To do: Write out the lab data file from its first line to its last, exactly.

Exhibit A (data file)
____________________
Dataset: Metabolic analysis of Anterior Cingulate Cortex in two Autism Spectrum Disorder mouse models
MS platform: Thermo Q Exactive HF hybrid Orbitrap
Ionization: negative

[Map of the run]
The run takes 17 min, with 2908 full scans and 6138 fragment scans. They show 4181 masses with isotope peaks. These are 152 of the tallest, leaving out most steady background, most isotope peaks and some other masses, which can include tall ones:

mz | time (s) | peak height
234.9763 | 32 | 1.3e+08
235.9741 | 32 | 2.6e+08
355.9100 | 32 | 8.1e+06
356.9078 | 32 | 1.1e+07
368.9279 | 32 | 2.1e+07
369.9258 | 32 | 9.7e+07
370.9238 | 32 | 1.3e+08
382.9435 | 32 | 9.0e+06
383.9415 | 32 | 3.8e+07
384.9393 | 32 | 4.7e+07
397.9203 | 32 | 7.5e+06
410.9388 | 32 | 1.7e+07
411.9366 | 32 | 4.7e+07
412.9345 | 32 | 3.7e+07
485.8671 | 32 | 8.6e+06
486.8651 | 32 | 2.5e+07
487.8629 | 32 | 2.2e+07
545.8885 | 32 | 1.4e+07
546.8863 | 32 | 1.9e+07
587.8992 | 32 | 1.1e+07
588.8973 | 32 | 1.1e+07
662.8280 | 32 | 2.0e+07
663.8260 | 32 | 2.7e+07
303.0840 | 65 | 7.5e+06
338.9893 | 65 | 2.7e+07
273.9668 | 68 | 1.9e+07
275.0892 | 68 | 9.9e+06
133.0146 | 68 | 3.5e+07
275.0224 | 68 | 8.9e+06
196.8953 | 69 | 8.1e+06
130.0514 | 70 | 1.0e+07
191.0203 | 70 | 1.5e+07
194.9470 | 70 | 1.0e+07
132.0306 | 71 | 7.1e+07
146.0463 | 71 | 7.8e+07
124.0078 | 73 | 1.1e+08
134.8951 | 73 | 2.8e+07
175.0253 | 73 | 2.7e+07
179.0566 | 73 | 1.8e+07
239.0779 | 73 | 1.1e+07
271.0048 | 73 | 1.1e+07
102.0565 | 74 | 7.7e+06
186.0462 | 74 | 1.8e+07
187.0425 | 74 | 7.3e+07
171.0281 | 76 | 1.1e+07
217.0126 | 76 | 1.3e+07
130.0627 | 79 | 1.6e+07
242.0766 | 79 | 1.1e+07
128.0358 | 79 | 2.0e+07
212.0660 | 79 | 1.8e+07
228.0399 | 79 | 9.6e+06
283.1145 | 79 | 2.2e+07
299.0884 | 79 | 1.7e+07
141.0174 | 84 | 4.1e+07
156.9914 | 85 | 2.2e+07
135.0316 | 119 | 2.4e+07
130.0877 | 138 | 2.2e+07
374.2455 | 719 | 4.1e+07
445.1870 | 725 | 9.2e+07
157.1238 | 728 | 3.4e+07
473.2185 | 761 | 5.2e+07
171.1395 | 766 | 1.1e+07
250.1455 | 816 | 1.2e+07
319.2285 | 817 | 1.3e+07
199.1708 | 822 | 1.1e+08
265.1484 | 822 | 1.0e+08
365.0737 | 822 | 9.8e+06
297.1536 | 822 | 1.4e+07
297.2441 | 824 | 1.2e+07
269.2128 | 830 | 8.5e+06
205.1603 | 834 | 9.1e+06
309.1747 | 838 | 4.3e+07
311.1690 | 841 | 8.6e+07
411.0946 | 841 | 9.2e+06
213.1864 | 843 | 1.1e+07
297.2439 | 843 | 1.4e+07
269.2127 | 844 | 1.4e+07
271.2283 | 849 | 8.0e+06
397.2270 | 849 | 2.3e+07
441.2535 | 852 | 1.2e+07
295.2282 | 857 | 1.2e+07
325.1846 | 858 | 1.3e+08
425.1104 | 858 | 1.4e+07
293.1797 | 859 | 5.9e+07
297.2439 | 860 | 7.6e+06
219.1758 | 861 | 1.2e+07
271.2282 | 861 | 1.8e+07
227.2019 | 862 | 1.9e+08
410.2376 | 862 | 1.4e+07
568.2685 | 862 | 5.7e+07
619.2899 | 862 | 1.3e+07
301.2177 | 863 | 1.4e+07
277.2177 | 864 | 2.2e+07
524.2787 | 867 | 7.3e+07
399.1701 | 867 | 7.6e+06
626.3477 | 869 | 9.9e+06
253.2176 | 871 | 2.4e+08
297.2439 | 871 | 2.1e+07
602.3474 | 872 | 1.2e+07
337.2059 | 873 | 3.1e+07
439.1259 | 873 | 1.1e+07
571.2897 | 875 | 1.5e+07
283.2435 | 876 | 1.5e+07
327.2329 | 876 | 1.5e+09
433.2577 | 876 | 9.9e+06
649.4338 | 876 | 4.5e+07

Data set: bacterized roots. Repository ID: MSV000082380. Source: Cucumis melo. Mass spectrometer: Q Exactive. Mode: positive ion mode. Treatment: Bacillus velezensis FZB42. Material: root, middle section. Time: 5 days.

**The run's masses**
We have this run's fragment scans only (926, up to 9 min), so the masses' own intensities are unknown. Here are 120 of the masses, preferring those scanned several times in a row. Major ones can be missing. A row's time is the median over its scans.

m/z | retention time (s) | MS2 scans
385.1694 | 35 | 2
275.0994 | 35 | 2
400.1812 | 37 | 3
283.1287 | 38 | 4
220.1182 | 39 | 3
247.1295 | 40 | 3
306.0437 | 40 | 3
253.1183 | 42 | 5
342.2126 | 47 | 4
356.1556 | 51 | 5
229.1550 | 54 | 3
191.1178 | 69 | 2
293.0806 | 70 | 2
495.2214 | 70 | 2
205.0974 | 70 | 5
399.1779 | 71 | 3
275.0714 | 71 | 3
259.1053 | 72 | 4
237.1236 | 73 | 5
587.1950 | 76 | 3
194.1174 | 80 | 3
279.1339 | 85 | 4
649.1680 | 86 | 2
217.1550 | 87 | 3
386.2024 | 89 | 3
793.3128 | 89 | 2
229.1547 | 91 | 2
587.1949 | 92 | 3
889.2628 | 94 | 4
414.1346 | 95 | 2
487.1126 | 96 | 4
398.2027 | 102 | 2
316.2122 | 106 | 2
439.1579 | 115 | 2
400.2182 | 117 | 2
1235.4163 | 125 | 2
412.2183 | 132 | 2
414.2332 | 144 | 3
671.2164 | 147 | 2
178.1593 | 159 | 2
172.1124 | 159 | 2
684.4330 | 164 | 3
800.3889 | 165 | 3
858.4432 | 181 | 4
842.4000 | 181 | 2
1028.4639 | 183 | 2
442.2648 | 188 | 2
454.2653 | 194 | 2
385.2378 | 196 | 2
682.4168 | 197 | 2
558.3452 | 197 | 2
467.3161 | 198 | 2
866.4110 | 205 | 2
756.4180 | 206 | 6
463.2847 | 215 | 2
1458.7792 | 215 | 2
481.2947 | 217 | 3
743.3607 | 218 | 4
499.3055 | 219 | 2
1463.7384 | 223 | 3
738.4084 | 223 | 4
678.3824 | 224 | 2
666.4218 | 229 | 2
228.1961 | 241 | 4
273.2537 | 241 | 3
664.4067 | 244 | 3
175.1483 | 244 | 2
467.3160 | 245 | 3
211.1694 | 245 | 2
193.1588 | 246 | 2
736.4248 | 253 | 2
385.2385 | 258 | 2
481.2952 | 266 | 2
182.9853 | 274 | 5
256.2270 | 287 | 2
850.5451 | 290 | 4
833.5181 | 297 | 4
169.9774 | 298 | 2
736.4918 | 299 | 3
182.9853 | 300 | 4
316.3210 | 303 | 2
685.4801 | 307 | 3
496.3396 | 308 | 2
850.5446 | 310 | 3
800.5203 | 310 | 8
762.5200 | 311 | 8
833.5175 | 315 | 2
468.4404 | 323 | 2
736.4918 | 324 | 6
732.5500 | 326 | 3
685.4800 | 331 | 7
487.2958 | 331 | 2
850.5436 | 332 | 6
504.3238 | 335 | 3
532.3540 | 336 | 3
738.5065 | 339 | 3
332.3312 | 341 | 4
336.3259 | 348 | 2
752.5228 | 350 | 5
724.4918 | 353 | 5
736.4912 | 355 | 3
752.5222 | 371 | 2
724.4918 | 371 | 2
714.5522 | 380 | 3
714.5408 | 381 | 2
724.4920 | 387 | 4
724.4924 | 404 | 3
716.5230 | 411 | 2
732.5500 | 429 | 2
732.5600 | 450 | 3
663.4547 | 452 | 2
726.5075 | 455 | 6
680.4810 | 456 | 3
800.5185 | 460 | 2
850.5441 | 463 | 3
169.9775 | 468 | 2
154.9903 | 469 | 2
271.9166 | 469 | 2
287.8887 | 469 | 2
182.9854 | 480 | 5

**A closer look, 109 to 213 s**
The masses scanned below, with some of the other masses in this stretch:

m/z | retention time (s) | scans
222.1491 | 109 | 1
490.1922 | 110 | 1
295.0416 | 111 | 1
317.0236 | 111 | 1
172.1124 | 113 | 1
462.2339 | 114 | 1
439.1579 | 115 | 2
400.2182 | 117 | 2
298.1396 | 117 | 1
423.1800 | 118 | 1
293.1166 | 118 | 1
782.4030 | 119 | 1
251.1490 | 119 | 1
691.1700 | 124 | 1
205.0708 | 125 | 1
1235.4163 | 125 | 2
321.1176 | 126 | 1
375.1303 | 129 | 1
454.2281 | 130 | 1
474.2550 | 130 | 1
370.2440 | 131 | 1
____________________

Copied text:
Dataset: Metabolic analysis of Anterior Cingulate Cortex in two Autism Spectrum Disorder mouse models
MS platform: Thermo Q Exactive HF hybrid Orbitrap
Ionization: negative

[Map of the run]
The run takes 17 min, with 2908 full scans and 6138 fragment scans. They show 4181 masses with isotope peaks. These are 152 of the tallest, leaving out most steady background, most isotope peaks and some other masses, which can include tall ones:

mz | time (s) | peak height
234.9763 | 32 | 1.3e+08
235.9741 | 32 | 2.6e+08
355.9100 | 32 | 8.1e+06
356.9078 | 32 | 1.1e+07
368.9279 | 32 | 2.1e+07
369.9258 | 32 | 9.7e+07
370.9238 | 32 | 1.3e+08
382.9435 | 32 | 9.0e+06
383.9415 | 32 | 3.8e+07
384.9393 | 32 | 4.7e+07
397.9203 | 32 | 7.5e+06
410.9388 | 32 | 1.7e+07
411.9366 | 32 | 4.7e+07
412.9345 | 32 | 3.7e+07
485.8671 | 32 | 8.6e+06
486.8651 | 32 | 2.5e+07
487.8629 | 32 | 2.2e+07
545.8885 | 32 | 1.4e+07
546.8863 | 32 | 1.9e+07
587.8992 | 32 | 1.1e+07
588.8973 | 32 | 1.1e+07
662.8280 | 32 | 2.0e+07
663.8260 | 32 | 2.7e+07
303.0840 | 65 | 7.5e+06
338.9893 | 65 | 2.7e+07
273.9668 | 68 | 1.9e+07
275.0892 | 68 | 9.9e+06
133.0146 | 68 | 3.5e+07
275.0224 | 68 | 8.9e+06
196.8953 | 69 | 8.1e+06
130.0514 | 70 | 1.0e+07
191.0203 | 70 | 1.5e+07
194.9470 | 70 | 1.0e+07
132.0306 | 71 | 7.1e+07
146.0463 | 71 | 7.8e+07
124.0078 | 73 | 1.1e+08
134.8951 | 73 | 2.8e+07
175.0253 | 73 | 2.7e+07
179.0566 | 73 | 1.8e+07
239.0779 | 73 | 1.1e+07
271.0048 | 73 | 1.1e+07
102.0565 | 74 | 7.7e+06
186.0462 | 74 | 1.8e+07
187.0425 | 74 | 7.3e+07
171.0281 | 76 | 1.1e+07
217.0126 | 76 | 1.3e+07
130.0627 | 79 | 1.6e+07
242.0766 | 79 | 1.1e+07
128.0358 | 79 | 2.0e+07
212.0660 | 79 | 1.8e+07
228.0399 | 79 | 9.6e+06
283.1145 | 79 | 2.2e+07
299.0884 | 79 | 1.7e+07
141.0174 | 84 | 4.1e+07
156.9914 | 85 | 2.2e+07
135.0316 | 119 | 2.4e+07
130.0877 | 138 | 2.2e+07
374.2455 | 719 | 4.1e+07
445.1870 | 725 | 9.2e+07
157.1238 | 728 | 3.4e+07
473.2185 | 761 | 5.2e+07
171.1395 | 766 | 1.1e+07
250.1455 | 816 | 1.2e+07
319.2285 | 817 | 1.3e+07
199.1708 | 822 | 1.1e+08
265.1484 | 822 | 1.0e+08
365.0737 | 822 | 9.8e+06
297.1536 | 822 | 1.4e+07
297.2441 | 824 | 1.2e+07
269.2128 | 830 | 8.5e+06
205.1603 | 834 | 9.1e+06
309.1747 | 838 | 4.3e+07
311.1690 | 841 | 8.6e+07
411.0946 | 841 | 9.2e+06
213.1864 | 843 | 1.1e+07
297.2439 | 843 | 1.4e+07
269.2127 | 844 | 1.4e+07
271.2283 | 849 | 8.0e+06
397.2270 | 849 | 2.3e+07
441.2535 | 852 | 1.2e+07
295.2282 | 857 | 1.2e+07
325.1846 | 858 | 1.3e+08
425.1104 | 858 | 1.4e+07
293.1797 | 859 | 5.9e+07
297.2439 | 860 | 7.6e+06
219.1758 | 861 | 1.2e+07
271.2282 | 861 | 1.8e+07
227.2019 | 862 | 1.9e+08
410.2376 | 862 | 1.4e+07
568.2685 | 862 | 5.7e+07
619.2899 | 862 | 1.3e+07
301.2177 | 863 | 1.4e+07
277.2177 | 864 | 2.2e+07
524.2787 | 867 | 7.3e+07
399.1701 | 867 | 7.6e+06
626.3477 | 869 | 9.9e+06
253.2176 | 871 | 2.4e+08
297.2439 | 871 | 2.1e+07
602.3474 | 872 | 1.2e+07
337.2059 | 873 | 3.1e+07
439.1259 | 873 | 1.1e+07
571.2897 | 875 | 1.5e+07
283.2435 | 876 | 1.5e+07
327.2329 | 876 | 1.5e+09
433.2577 | 876 | 9.9e+06
649.4338 | 876 | 4.5e+07

Data set: bacterized roots. Repository ID: MSV000082380. Source: Cucumis melo. Mass spectrometer: Q Exactive. Mode: positive ion mode. Treatment: Bacillus velezensis FZB42. Material: root, middle section. Time: 5 days.

**The run's masses**
We have this run's fragment scans only (926, up to 9 min), so the masses' own intensities are unknown. Here are 120 of the masses, preferring those scanned several times in a row. Major ones can be missing. A row's time is the median over its scans.

m/z | retention time (s) | MS2 scans
385.1694 | 35 | 2
275.0994 | 35 | 2
400.1812 | 37 | 3
283.1287 | 38 | 4
220.1182 | 39 | 3
247.1295 | 40 | 3
306.0437 | 40 | 3
253.1183 | 42 | 5
342.2126 | 47 | 4
356.1556 | 51 | 5
229.1550 | 54 | 3
191.1178 | 69 | 2
293.0806 | 70 | 2
495.2214 | 70 | 2
205.0974 | 70 | 5
399.1779 | 71 | 3
275.0714 | 71 | 3
259.1053 | 72 | 4
237.1236 | 73 | 5
587.1950 | 76 | 3
194.1174 | 80 | 3
279.1339 | 85 | 4
649.1680 | 86 | 2
217.1550 | 87 | 3
386.2024 | 89 | 3
793.3128 | 89 | 2
229.1547 | 91 | 2
587.1949 | 92 | 3
889.2628 | 94 | 4
414.1346 | 95 | 2
487.1126 | 96 | 4
398.2027 | 102 | 2
316.2122 | 106 | 2
439.1579 | 115 | 2
400.2182 | 117 | 2
1235.4163 | 125 | 2
412.2183 | 132 | 2
414.2332 | 144 | 3
671.2164 | 147 | 2
178.1593 | 159 | 2
172.1124 | 159 | 2
684.4330 | 164 | 3
800.3889 | 165 | 3
858.4432 | 181 | 4
842.4000 | 181 | 2
1028.4639 | 183 | 2
442.2648 | 188 | 2
454.2653 | 194 | 2
385.2378 | 196 | 2
682.4168 | 197 | 2
558.3452 | 197 | 2
467.3161 | 198 | 2
866.4110 | 205 | 2
756.4180 | 206 | 6
463.2847 | 215 | 2
1458.7792 | 215 | 2
481.2947 | 217 | 3
743.3607 | 218 | 4
499.3055 | 219 | 2
1463.7384 | 223 | 3
738.4084 | 223 | 4
678.3824 | 224 | 2
666.4218 | 229 | 2
228.1961 | 241 | 4
273.2537 | 241 | 3
664.4067 | 244 | 3
175.1483 | 244 | 2
467.3160 | 245 | 3
211.1694 | 245 | 2
193.1588 | 246 | 2
736.4248 | 253 | 2
385.2385 | 258 | 2
481.2952 | 266 | 2
182.9853 | 274 | 5
256.2270 | 287 | 2
850.5451 | 290 | 4
833.5181 | 297 | 4
169.9774 | 298 | 2
736.4918 | 299 | 3
182.9853 | 300 | 4
316.3210 | 303 | 2
685.4801 | 307 | 3
496.3396 | 308 | 2
850.5446 | 310 | 3
800.5203 | 310 | 8
762.5200 | 311 | 8
833.5175 | 315 | 2
468.4404 | 323 | 2
736.4918 | 324 | 6
732.5500 | 326 | 3
685.4800 | 331 | 7
487.2958 | 331 | 2
850.5436 | 332 | 6
504.3238 | 335 | 3
532.3540 | 336 | 3
738.5065 | 339 | 3
332.3312 | 341 | 4
336.3259 | 348 | 2
752.5228 | 350 | 5
724.4918 | 353 | 5
736.4912 | 355 | 3
752.5222 | 371 | 2
724.4918 | 371 | 2
714.5522 | 380 | 3
714.5408 | 381 | 2
724.4920 | 387 | 4
724.4924 | 404 | 3
716.5230 | 411 | 2
732.5500 | 429 | 2
732.5600 | 450 | 3
663.4547 | 452 | 2
726.5075 | 455 | 6
680.4810 | 456 | 3
800.5185 | 460 | 2
850.5441 | 463 | 3
169.9775 | 468 | 2
154.9903 | 469 | 2
271.9166 | 469 | 2
287.8887 | 469 | 2
182.9854 | 480 | 5

**A closer look, 109 to 213 s**
The masses scanned below, with some of the other masses in this stretch:

m/z | retention time (s) | scans
222.1491 | 109 | 1
490.1922 | 110 | 1
295.0416 | 111 | 1
317.0236 | 111 | 1
172.1124 | 113 | 1
462.2339 | 114 | 1
439.1579 | 115 | 2
400.2182 | 117 | 2
298.1396 | 117 | 1
423.1800 | 118 | 1
293.1166 | 118 | 1
782.4030 | 119 | 1
251.1490 | 119 | 1
691.1700 | 124 | 1
205.0708 | 125 | 1
1235.4163 | 125 | 2
321.1176 | 126 | 1
375.1303 | 129 | 1
454.2281 | 130 | 1
474.2550 | 130 | 1
370.2440 | 131 | 1